Three-month copper was trading at exactly £6,000 on the LME on Monday, but fears persist despite the US appearing to sort out its debt crisis.
The metal was up to $9,846 (£6,000) at settlement on Monday from $9,745 (£5,979) on Friday but any sterling gains were mitigated by a strengthening dollar as a result of the US debt agreement and poor construction output in the UK.
However, in early trading, copper had dropped down to $9,673 at 9:44am GMT as the markets considered poor global economic news. Manufacturing data in both China and the US are weak, but supply worries from the continuing strike at Chile’s Escondida mine helped to limit losses.
However, Credit Suisse beleives a pick-up in prices is likely. In a note it said: “Together with falling inventories and the ongoing strike in the Chilean mining industry, we think industrial metals should be well supported on the downside.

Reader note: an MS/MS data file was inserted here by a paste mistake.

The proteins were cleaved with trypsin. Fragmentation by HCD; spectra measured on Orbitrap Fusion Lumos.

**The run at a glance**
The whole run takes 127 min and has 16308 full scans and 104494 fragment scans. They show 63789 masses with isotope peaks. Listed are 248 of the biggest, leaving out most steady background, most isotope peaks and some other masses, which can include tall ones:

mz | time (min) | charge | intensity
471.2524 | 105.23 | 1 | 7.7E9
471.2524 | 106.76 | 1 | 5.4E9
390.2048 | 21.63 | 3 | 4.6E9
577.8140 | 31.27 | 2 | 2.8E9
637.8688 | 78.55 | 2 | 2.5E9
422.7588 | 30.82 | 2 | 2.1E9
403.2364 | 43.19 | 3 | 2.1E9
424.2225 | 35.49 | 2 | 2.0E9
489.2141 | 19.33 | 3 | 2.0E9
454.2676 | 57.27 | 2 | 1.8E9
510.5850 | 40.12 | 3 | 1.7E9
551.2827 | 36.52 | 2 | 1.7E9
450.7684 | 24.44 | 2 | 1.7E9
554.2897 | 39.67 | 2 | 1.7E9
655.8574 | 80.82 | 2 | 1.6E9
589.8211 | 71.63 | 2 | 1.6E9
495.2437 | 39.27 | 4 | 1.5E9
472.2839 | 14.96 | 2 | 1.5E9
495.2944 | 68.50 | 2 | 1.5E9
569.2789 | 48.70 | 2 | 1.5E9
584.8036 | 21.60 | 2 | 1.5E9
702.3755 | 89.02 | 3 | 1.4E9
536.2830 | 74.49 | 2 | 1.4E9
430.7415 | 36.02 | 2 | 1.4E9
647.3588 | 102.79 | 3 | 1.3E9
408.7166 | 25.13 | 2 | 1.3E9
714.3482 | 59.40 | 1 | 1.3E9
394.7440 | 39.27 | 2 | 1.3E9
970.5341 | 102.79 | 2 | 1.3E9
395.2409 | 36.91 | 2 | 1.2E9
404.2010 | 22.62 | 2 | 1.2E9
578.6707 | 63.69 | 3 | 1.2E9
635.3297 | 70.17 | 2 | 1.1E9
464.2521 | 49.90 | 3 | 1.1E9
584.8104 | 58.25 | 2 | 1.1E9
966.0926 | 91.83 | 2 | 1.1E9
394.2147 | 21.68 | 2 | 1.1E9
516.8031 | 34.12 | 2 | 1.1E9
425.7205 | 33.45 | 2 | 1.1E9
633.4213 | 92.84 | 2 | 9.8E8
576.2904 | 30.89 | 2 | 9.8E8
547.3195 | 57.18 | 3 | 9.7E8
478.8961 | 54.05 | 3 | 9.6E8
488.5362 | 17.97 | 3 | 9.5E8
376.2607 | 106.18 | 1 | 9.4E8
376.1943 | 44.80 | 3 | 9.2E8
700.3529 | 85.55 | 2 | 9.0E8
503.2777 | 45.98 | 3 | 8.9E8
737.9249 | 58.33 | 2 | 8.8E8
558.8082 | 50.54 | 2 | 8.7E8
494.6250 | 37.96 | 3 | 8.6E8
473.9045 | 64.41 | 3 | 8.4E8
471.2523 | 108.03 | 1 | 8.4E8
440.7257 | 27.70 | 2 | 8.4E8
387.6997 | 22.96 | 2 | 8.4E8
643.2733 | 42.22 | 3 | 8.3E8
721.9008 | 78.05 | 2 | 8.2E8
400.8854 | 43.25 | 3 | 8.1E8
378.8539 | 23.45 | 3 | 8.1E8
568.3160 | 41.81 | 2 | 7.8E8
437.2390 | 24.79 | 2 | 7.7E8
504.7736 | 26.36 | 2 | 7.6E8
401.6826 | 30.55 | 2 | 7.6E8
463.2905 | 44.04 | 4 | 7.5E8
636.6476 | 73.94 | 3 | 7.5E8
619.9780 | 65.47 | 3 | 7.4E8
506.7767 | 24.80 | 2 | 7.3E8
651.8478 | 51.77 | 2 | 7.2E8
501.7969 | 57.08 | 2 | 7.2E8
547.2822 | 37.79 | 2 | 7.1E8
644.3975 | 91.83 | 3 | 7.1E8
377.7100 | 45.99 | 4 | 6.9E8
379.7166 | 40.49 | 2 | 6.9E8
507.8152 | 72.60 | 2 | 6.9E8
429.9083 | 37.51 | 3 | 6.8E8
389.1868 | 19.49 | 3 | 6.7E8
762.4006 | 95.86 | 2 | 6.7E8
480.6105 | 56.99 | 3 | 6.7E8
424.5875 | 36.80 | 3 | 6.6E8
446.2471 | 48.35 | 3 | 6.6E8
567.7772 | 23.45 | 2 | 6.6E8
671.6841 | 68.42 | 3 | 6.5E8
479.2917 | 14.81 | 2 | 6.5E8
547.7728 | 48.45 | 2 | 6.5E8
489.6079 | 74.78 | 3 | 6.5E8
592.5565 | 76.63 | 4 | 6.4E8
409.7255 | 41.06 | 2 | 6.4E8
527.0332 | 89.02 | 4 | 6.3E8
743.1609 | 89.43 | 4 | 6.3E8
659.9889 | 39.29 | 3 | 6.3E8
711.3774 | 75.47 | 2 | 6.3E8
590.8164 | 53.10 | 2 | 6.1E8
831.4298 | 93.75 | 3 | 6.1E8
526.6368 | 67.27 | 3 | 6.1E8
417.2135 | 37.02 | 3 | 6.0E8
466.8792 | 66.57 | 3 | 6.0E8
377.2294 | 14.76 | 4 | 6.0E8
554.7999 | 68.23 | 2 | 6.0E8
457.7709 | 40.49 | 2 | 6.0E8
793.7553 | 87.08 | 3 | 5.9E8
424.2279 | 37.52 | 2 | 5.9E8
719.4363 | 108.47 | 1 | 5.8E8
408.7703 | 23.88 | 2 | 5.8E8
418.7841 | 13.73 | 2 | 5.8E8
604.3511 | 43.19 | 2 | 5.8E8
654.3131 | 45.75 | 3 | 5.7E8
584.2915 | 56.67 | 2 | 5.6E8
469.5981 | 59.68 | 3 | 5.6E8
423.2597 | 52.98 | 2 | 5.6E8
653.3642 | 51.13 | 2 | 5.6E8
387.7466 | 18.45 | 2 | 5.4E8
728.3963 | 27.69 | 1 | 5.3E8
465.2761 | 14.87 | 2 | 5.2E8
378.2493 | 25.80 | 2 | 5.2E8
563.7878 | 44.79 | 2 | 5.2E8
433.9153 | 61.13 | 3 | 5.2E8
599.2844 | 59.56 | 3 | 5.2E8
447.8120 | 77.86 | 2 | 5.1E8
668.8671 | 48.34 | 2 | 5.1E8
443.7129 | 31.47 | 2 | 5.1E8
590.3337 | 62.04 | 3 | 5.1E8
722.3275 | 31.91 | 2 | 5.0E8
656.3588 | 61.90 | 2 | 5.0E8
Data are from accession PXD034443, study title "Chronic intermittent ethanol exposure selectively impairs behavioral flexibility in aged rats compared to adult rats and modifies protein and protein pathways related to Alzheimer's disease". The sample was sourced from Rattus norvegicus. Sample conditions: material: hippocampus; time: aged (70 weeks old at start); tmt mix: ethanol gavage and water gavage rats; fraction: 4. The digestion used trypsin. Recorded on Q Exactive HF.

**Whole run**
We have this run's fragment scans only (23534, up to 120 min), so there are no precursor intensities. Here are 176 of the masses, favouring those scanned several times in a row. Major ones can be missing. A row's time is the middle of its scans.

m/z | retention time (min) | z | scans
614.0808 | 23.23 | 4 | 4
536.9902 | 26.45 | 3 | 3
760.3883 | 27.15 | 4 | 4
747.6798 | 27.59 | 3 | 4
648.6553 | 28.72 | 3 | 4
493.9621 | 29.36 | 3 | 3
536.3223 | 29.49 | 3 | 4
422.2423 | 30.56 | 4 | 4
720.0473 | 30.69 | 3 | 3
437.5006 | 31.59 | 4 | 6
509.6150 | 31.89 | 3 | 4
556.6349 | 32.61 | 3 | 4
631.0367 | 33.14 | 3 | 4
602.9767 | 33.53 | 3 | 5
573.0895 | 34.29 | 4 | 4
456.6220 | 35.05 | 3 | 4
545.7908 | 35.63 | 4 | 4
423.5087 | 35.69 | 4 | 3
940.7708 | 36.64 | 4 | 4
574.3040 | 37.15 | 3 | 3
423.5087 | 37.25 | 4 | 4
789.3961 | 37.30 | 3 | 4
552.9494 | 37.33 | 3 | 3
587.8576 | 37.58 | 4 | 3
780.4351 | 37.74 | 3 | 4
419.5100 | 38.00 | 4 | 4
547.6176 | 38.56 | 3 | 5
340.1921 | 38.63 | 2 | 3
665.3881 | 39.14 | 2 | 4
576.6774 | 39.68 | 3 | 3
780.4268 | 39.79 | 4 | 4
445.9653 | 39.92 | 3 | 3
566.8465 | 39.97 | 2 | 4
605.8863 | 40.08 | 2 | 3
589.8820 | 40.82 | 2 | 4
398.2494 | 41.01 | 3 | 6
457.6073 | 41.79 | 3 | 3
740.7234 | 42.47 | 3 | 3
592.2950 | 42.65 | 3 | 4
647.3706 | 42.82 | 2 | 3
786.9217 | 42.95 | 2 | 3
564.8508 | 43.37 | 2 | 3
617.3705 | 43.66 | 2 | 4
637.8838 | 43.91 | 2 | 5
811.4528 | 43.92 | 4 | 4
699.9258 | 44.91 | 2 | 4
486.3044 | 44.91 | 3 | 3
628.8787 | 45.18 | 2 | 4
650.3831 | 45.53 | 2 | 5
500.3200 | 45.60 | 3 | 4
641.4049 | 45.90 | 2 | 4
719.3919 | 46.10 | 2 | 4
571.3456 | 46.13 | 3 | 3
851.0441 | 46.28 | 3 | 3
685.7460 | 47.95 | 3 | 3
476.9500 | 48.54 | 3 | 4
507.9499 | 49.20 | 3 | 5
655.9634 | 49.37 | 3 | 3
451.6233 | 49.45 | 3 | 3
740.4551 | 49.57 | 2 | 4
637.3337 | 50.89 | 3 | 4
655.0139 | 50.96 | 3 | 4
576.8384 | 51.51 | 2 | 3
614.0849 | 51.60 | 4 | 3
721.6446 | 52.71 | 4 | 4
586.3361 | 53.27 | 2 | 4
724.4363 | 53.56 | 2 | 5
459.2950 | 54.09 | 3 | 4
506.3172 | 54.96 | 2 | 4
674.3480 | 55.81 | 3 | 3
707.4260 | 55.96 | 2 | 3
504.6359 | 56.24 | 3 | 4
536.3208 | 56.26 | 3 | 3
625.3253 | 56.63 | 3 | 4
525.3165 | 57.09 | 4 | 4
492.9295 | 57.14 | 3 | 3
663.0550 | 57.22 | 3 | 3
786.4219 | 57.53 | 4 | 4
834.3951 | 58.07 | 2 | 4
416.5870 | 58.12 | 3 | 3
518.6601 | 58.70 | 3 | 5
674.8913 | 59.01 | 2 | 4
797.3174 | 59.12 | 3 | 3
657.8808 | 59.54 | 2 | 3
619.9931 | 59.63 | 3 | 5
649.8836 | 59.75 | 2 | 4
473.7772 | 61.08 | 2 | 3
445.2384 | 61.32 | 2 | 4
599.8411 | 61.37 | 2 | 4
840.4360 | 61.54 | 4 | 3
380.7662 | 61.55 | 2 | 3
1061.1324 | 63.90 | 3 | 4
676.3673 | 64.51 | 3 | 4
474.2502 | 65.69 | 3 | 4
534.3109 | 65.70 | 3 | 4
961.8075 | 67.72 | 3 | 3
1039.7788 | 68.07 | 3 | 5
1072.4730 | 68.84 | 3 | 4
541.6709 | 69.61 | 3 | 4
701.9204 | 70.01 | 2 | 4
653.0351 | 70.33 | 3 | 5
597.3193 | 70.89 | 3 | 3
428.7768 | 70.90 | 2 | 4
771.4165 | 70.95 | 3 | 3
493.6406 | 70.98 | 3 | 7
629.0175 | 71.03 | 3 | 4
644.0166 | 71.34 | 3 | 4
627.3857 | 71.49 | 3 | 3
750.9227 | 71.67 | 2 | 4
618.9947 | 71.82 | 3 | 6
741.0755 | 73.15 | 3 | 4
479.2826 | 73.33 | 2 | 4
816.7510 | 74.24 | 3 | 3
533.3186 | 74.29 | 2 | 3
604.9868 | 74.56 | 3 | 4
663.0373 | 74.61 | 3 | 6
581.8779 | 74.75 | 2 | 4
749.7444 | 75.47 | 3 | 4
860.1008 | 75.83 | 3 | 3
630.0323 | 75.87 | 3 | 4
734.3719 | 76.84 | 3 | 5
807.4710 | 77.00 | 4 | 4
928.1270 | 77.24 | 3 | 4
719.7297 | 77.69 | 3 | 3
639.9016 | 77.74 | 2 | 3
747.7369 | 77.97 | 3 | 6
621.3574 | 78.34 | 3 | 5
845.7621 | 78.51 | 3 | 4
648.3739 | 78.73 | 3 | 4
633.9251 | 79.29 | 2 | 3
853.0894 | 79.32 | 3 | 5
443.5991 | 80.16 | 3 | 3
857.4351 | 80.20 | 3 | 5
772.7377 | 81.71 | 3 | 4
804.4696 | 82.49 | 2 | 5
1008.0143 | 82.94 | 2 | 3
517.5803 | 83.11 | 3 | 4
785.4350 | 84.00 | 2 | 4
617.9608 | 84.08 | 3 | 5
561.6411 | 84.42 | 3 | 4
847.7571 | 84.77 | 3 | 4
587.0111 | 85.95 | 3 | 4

“We expect renewed price increases before too long and see the current weakness as a buying opportunity. Our preferred markets are copper and aluminium.”
Aluminium closed at £2,633 (£1,604) up from the $2,608 (£1,600) seen on Friday. Aluminium alloy traded at $2,335 (£1,423).
Lead ended at $2,640 (£1,609) from Friday’s $2,630 (£1,614). Nickel was at $25,125 (£15,312) from $24,520 (£15,044) at the end of last week.
Tin settled at $28,600 (£17,429) from $28,000 (£17,179) on Friday. Zinc finished at $2,508 (£1,528) compared to Friday’s $2,489 (£1,527).
Steel was at $590 (£360) down a little from Friday’s $592 (£363).